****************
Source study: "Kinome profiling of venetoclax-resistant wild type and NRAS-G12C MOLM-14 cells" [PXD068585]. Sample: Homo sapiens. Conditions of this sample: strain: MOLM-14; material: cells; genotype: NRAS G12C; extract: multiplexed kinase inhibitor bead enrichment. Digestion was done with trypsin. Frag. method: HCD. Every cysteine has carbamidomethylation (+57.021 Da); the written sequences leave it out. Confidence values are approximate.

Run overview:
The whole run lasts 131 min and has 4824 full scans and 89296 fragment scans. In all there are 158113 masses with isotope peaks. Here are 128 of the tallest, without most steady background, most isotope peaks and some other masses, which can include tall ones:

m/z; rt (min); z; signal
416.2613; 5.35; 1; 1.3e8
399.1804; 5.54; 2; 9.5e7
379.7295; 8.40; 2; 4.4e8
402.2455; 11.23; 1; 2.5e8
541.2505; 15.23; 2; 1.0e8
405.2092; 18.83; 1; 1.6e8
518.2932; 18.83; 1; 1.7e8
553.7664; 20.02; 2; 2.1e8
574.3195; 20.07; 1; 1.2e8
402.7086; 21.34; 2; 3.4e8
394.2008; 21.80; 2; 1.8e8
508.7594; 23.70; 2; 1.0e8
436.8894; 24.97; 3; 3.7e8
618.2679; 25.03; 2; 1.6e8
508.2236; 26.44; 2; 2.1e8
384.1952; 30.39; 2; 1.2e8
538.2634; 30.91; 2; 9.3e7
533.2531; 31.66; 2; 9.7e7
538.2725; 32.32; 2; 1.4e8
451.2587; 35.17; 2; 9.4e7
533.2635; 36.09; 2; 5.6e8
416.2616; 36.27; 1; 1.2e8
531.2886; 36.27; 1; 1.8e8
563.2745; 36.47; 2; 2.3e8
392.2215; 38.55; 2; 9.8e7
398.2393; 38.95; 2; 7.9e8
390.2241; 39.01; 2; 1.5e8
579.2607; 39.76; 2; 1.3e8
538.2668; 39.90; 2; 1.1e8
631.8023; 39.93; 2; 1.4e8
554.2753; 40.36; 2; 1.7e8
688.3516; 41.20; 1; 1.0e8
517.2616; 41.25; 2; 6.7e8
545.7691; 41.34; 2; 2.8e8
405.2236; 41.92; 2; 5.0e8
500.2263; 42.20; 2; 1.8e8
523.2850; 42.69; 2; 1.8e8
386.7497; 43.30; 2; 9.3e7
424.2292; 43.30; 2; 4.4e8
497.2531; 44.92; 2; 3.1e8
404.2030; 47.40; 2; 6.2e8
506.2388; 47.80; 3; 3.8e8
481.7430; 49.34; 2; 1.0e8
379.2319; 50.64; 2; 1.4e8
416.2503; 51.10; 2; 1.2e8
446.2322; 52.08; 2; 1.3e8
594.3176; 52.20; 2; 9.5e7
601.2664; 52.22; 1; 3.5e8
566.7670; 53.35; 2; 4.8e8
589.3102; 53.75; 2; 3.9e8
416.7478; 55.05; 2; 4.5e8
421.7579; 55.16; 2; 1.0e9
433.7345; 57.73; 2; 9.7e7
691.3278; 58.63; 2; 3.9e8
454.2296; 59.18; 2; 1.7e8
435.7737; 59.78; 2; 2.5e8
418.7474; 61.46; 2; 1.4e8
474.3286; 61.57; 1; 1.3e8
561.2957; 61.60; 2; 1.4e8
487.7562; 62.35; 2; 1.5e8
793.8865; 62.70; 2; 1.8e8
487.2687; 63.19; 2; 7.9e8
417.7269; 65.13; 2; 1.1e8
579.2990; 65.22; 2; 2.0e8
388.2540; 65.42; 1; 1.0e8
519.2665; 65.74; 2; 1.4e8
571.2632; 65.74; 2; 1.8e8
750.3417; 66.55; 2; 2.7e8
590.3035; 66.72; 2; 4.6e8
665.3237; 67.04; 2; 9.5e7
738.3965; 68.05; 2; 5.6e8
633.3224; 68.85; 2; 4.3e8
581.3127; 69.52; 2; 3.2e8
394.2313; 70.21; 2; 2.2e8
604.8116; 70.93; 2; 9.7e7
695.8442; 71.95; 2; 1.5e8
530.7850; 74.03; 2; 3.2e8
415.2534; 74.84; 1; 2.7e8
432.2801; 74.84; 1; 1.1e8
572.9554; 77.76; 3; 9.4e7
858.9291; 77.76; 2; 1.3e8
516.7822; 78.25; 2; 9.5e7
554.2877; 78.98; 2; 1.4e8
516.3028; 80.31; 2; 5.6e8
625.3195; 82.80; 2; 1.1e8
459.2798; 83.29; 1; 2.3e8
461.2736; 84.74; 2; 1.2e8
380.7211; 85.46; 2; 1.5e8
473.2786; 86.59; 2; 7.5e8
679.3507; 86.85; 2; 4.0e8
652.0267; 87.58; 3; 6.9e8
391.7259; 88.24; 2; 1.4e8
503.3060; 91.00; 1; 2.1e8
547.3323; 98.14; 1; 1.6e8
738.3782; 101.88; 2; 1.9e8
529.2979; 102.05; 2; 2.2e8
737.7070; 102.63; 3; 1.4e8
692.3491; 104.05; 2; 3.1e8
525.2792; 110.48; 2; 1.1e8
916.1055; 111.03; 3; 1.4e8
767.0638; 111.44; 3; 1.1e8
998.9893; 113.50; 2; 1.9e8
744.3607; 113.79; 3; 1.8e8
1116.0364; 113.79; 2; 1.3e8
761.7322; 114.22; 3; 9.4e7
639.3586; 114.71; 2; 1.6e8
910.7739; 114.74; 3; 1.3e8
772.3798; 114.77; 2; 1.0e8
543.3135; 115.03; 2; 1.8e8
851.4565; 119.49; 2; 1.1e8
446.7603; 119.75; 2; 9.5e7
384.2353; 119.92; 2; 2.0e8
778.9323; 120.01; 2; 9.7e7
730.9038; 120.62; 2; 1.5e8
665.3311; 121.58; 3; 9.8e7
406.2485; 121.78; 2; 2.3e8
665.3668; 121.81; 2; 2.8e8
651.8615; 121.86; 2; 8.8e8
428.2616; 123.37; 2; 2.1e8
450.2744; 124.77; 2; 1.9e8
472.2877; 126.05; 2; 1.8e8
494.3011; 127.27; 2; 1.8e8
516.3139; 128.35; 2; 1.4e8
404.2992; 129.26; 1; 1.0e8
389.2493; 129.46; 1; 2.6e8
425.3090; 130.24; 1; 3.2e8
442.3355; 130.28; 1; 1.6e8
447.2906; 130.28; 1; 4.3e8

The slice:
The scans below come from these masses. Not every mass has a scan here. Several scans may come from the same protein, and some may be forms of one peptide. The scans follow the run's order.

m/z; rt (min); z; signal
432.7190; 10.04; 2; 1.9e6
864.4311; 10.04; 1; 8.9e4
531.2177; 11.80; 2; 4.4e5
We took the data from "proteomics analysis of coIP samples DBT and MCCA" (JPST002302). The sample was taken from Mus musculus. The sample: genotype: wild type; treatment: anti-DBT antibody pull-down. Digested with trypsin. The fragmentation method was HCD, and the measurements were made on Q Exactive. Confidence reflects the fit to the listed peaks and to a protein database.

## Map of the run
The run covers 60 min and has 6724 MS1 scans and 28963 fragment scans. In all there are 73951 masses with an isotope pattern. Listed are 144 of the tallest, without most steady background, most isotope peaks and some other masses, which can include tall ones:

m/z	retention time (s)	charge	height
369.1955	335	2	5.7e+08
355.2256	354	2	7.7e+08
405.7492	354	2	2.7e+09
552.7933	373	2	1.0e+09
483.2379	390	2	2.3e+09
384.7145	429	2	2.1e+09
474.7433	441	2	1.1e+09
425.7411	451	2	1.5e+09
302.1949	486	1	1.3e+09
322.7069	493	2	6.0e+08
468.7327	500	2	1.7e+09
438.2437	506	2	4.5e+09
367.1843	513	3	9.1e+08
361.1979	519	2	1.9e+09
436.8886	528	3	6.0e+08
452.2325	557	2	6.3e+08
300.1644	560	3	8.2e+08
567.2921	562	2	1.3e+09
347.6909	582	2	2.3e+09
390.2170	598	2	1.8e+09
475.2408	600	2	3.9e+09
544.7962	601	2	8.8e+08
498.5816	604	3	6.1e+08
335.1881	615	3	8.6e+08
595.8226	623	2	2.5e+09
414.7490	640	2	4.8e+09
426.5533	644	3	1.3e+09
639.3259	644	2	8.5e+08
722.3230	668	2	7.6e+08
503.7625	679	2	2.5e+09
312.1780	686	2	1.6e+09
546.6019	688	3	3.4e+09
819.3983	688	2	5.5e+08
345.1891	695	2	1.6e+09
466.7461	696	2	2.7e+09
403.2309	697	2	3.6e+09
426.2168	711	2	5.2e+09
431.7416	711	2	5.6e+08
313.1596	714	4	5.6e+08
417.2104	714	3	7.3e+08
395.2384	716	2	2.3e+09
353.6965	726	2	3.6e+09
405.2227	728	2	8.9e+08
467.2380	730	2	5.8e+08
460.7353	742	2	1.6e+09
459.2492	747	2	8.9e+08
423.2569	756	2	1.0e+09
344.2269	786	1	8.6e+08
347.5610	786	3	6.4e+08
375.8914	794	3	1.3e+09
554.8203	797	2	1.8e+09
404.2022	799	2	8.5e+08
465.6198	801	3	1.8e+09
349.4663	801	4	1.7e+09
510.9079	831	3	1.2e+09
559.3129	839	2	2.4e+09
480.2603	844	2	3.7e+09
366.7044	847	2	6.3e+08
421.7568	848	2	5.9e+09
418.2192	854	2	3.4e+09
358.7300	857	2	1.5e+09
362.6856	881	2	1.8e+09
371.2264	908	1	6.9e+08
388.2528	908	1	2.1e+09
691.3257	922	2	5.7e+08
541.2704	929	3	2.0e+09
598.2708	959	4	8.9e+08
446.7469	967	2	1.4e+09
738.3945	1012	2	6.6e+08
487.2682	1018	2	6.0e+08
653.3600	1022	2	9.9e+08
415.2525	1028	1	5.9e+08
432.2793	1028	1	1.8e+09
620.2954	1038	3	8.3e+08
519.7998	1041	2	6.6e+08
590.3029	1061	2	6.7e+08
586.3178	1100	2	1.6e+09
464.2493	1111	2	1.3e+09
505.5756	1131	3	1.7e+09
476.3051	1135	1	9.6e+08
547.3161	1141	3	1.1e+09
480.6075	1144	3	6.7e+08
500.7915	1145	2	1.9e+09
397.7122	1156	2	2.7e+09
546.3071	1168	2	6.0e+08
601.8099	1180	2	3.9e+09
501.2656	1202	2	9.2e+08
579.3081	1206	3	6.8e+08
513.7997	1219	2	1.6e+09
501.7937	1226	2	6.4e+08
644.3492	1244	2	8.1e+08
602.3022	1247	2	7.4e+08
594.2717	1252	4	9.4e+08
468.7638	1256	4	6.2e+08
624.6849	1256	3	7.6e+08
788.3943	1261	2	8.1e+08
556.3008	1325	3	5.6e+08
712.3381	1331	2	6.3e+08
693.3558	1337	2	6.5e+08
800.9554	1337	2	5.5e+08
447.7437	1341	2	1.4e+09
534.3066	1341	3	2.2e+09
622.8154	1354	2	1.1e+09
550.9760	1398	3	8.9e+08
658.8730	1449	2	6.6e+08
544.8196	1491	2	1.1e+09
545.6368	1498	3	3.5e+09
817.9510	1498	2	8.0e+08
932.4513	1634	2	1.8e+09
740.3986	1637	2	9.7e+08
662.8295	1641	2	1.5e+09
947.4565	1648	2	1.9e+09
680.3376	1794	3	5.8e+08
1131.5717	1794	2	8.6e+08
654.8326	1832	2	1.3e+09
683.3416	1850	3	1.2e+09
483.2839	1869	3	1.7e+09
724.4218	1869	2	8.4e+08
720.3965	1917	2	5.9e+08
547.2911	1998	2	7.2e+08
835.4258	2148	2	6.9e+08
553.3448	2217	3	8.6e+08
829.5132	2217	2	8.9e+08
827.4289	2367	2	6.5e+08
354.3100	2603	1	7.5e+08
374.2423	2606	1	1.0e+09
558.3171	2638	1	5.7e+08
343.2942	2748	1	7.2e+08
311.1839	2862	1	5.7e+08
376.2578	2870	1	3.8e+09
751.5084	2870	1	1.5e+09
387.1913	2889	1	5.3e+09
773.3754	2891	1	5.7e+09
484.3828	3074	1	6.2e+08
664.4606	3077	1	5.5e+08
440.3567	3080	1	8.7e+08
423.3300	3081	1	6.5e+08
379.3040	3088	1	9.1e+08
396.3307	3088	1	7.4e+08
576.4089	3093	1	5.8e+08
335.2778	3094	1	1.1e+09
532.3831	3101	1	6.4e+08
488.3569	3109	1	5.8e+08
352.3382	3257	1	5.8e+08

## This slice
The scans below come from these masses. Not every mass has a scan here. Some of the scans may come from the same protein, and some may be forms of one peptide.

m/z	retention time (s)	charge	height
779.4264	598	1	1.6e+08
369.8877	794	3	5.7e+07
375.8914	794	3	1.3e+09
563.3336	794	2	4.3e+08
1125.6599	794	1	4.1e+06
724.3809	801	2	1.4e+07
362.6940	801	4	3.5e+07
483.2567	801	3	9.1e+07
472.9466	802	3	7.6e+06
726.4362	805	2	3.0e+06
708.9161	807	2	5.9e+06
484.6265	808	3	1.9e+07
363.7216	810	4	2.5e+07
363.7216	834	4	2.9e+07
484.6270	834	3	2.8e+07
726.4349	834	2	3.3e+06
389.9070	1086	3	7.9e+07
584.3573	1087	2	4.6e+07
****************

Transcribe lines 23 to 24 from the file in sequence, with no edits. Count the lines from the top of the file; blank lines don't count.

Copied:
538.2725; 32.32; 2; 1.4e8
451.2587; 35.17; 2; 9.4e7